The perspective I am proffering that “illegality” is transacted may be beyond the conservative imaginations of “illegality” main actors. Stated differently, a migrant may not be able to conceive, let alone see, that leveraging and transactions are possible even if the relative size, clout, and influence of the parties involved are different, even intrinsically in opposition. Indeed, “illegality” by the term itself presupposes a monolithic, all powerful party (the host state) applying a status and its corresponding sanctions on a subjugated party (the migrant). How can the subjugated, recipient migrant hope to transact “illegality” with its very applier, its source? Conversely, the host state may by default assume that given all the resources and infrastructure at its disposal controlling mobility through the status of “illegality” is quite straightforward and necessarily unilateral.
But despite the relative implausibility of a transactionable “illegality,” as we saw in the discussion “illegality” is dynamically transacted even among intrinsically opposite vested interests. The social system within which “illegality” exists is subject to structural conditioning elements that predispose (without predetermining) the agency of its vested interests. These structural conditioning forces impact intrinsically opposite vested interests in different ways. Their agency, issued in direct response to these structurally conditioning forces and other relevant conditioning elements, may or may not be consistent with their vested interests which at any given point in time is in flux and thus a moving target, so to speak.
A patent example of this situation I describe above is the Japan Labor Protectionism Matrix (see Figure 4). A progression (or regression) of the agency of Japan as a host state is plotted in a matrix that shows that it has virtually exhausted the whole gamut of responses on the variables of bases and location. Each of the plotted 12 responses may be argued to be consistent or inconsistent or a combination of both with the vested interest of labor protectionism as it was currently interpreted and assessed in response to structural conditioning forces at a given point in time in the century-and-a-half span covered by the matrix.
This thus helps explain the possibility of the first paradox that actions of vested interests in “illegality” may at times be incoherent. This incoherence is due to the continuing evolution or redefinition – processes which I aggregate under the concept of emergence in Critical Realism – of each actor’s interests amidst the ever transforming social system.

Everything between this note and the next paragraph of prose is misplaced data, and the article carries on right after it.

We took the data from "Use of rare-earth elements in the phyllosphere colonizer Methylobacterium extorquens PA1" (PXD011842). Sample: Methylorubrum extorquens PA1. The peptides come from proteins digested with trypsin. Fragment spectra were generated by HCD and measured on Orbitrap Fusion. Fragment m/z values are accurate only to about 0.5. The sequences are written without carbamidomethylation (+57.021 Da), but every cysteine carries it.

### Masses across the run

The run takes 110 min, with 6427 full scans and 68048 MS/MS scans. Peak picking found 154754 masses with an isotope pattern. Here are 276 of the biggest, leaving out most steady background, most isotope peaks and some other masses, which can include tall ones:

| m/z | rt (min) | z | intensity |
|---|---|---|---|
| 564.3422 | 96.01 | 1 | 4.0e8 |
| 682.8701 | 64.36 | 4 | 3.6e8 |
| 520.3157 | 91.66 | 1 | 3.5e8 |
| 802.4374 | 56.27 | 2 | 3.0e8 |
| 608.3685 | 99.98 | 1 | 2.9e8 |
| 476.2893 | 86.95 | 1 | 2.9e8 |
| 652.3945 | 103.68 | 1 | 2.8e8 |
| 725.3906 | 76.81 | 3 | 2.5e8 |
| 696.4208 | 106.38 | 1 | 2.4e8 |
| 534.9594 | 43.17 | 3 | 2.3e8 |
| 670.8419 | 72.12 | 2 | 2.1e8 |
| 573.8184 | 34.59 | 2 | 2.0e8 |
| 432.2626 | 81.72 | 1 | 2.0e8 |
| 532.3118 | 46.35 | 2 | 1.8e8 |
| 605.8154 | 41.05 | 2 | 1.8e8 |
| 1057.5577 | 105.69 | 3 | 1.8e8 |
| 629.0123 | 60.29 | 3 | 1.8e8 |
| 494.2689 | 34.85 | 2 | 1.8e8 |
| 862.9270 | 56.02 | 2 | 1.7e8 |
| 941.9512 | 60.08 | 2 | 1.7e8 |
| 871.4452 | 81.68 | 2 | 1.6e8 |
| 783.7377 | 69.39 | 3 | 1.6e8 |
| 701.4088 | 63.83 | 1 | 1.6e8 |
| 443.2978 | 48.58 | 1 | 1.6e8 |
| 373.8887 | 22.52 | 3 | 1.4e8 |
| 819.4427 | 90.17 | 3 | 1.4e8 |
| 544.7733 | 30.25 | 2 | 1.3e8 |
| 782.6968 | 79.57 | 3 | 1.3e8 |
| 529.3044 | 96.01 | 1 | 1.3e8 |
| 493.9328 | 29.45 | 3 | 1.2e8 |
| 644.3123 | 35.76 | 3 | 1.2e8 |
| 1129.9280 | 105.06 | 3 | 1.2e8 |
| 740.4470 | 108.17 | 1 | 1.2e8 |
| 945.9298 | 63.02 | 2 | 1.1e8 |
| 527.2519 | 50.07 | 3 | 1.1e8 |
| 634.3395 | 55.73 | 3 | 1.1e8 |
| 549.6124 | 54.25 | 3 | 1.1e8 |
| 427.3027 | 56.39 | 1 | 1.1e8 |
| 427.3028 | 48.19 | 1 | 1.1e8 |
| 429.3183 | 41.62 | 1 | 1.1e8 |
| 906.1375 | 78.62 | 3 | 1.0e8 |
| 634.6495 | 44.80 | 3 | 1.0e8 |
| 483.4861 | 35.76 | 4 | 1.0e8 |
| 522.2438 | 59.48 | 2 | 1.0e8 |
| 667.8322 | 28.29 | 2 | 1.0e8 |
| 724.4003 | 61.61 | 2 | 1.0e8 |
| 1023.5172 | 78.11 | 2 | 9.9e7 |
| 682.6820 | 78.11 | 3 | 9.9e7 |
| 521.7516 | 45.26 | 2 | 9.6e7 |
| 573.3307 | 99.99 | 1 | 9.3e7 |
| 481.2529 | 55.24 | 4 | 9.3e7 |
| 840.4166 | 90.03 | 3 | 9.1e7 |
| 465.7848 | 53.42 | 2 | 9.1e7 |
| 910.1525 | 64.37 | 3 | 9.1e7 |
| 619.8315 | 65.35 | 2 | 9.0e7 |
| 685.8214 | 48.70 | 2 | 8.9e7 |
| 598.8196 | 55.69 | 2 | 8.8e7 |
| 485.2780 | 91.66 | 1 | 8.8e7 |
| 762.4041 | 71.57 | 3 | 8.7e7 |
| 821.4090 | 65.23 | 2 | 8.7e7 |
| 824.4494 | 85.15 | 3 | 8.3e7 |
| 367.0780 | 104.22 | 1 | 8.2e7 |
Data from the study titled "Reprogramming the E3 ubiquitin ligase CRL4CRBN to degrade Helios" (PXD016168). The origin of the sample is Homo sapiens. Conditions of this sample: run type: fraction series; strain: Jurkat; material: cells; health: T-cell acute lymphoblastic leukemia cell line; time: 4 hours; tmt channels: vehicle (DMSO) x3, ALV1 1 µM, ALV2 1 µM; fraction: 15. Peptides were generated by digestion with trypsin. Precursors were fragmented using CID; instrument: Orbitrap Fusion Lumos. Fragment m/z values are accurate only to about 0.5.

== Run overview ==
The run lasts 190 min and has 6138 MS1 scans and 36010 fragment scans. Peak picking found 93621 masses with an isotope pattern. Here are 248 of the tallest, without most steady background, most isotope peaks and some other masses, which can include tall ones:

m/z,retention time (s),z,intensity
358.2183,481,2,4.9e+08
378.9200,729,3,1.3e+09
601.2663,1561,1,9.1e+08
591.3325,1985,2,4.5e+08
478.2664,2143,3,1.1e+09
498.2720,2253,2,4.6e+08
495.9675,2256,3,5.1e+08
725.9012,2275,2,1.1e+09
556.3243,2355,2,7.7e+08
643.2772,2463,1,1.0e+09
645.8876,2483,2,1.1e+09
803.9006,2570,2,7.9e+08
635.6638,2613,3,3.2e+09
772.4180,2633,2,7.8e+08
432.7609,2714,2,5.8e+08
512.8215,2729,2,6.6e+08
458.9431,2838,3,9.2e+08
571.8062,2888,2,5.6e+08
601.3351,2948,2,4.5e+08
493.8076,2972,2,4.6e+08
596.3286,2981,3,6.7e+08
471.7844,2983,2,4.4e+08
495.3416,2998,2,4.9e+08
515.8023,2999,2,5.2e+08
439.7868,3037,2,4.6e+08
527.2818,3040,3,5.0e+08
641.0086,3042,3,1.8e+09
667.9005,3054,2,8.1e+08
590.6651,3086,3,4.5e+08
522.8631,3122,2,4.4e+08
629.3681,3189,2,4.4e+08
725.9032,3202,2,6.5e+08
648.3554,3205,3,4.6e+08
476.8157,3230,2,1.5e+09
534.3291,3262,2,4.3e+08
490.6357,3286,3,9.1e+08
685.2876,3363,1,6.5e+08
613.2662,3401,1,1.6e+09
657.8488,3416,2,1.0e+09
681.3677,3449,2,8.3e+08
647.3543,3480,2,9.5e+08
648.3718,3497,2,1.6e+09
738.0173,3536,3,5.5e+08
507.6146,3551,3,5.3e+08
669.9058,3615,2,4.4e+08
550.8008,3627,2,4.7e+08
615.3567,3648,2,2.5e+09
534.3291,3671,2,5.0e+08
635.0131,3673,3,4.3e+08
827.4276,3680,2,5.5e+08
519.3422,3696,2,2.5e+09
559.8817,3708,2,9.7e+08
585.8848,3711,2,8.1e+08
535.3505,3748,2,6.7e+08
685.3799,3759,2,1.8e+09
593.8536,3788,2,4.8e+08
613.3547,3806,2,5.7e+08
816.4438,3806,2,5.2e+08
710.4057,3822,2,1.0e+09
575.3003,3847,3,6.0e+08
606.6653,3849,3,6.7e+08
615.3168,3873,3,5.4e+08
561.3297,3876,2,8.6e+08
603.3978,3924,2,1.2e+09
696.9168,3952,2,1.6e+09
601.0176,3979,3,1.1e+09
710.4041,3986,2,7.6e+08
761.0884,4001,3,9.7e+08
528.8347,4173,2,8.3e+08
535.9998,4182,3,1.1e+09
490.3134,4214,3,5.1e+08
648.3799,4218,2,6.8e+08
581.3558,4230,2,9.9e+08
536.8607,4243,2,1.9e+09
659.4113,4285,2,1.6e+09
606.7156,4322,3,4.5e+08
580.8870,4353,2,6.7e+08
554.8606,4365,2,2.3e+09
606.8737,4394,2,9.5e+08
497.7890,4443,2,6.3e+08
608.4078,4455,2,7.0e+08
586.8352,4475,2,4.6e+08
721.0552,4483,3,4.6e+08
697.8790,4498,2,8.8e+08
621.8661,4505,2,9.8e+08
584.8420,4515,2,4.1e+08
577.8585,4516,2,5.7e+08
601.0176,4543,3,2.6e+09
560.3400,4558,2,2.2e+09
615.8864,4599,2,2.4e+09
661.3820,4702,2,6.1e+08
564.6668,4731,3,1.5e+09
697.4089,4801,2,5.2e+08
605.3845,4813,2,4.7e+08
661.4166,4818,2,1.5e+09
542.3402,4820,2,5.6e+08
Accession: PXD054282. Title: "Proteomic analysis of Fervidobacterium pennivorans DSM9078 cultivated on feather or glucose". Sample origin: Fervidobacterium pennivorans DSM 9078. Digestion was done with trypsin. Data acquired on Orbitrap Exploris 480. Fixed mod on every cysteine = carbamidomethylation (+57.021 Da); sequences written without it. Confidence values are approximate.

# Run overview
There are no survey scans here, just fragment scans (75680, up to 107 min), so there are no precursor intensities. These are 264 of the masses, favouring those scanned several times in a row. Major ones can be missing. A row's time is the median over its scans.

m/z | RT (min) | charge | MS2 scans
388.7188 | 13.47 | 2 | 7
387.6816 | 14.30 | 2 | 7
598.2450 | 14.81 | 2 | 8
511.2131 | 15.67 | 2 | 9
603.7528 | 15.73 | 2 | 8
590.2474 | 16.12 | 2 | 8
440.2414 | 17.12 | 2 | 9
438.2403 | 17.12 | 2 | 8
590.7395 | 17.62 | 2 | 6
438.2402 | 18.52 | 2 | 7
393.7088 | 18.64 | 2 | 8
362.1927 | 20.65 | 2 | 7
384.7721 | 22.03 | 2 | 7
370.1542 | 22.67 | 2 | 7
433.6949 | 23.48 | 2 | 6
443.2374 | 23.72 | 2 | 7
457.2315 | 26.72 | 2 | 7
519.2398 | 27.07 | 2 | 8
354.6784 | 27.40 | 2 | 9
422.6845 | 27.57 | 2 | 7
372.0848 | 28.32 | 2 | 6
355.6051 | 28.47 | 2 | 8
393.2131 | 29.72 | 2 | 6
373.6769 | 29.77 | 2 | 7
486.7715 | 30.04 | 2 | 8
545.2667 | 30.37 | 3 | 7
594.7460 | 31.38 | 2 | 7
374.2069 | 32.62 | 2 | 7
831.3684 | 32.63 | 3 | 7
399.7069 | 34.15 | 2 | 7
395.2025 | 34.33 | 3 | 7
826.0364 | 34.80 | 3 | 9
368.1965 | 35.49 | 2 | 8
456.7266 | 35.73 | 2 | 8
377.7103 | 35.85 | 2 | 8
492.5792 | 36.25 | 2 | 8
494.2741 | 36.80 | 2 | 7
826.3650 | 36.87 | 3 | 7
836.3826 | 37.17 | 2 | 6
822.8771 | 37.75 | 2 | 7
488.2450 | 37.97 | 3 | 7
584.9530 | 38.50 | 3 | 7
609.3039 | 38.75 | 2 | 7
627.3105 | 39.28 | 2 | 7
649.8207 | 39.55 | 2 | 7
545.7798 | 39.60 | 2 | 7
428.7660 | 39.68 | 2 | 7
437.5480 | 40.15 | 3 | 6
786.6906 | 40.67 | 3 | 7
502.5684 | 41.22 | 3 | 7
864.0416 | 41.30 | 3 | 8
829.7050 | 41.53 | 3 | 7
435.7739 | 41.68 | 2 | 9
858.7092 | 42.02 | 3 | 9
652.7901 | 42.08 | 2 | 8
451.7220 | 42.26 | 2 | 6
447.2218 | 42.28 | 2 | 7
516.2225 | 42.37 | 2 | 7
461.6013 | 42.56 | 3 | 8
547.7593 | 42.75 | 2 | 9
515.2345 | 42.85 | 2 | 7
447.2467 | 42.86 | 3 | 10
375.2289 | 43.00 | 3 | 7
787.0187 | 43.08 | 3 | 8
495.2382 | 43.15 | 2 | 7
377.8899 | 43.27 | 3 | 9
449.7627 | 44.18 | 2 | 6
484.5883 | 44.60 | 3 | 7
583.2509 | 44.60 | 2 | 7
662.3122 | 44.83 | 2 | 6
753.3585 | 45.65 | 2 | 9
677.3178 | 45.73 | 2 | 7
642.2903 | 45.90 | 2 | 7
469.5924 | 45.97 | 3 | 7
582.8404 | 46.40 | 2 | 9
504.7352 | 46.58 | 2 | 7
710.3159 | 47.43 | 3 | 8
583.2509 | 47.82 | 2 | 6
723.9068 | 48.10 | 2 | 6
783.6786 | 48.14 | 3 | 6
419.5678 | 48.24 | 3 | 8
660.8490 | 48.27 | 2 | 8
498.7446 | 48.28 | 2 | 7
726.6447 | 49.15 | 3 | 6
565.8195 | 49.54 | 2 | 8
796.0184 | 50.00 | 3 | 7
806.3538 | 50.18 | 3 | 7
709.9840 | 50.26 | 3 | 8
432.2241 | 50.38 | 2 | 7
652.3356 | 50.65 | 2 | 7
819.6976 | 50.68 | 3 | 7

As an example of this continuously emerging agency that reflect ever-transforming vested interests I developed the concept of a Compatriot Mechanism as a virtual snapshot of a crystallized response given the imperatives and nuances of the reality of embedded ethnic pockets in Japan. The particular aggregation of structural conditioning forces that I argue were ultimately traceable to recent historical events were met with specific agency that catalyzed in four distinct expressions of vested interests that I argued all contribute to the sustenance of migrant “illegality” in Japan.
Now, our new understanding of a transactionable “illegality” must go beyond its immediately manifest usefulness, that is, in explaining the first paradox. Informed by the methodology of Analytical Dualism (Archer 1995) anchored on Critical Realism, we saw that a transacted “illegality” is not in itself a conditioning element external to agency. A transacted “illegality” is itself an emergent phenomenon arising from (but not wholly explained or attributed to) the instances of Necessary Complementarity that I argued existed in the 1980s and 1990s. Thus, the monolithic and unilateral powers of Japan as a host state transacted “illegality” in response to the imperatives of embedded ethnic pockets and rising globalization forces by institutionalizing the SRS. This particular instance of agency that embodied a transacted “illegality” by the state set in motion succeeding structural forces which, in turn, conditioned(not predisposed) the responses by other actors. On the other end of the spectrum of size/influence/power of actors, the migrants themselves seeing this window of opportunity transacted “illegality” with the host state in their brazen appropriation of any SRS status that allowed them continue working toward their breadwinner role in Japan. I argued that from this situation of Necessary Complementarity embodied in the transacted “illegality” by migrants emerged the newcomer phenomenon which in the case of the Filipino ethnic pockets gave birth to its particular Compatriot Mechanism.
To summarize this first section, the first way to conceptualize “illegality” is that it is transacted by its vested interests in ways conditioned (but not determined) by structural forces but ultimately consummated by their agency. In and through this transacted “illegality” vested interests crystallize both their role in and impact to it.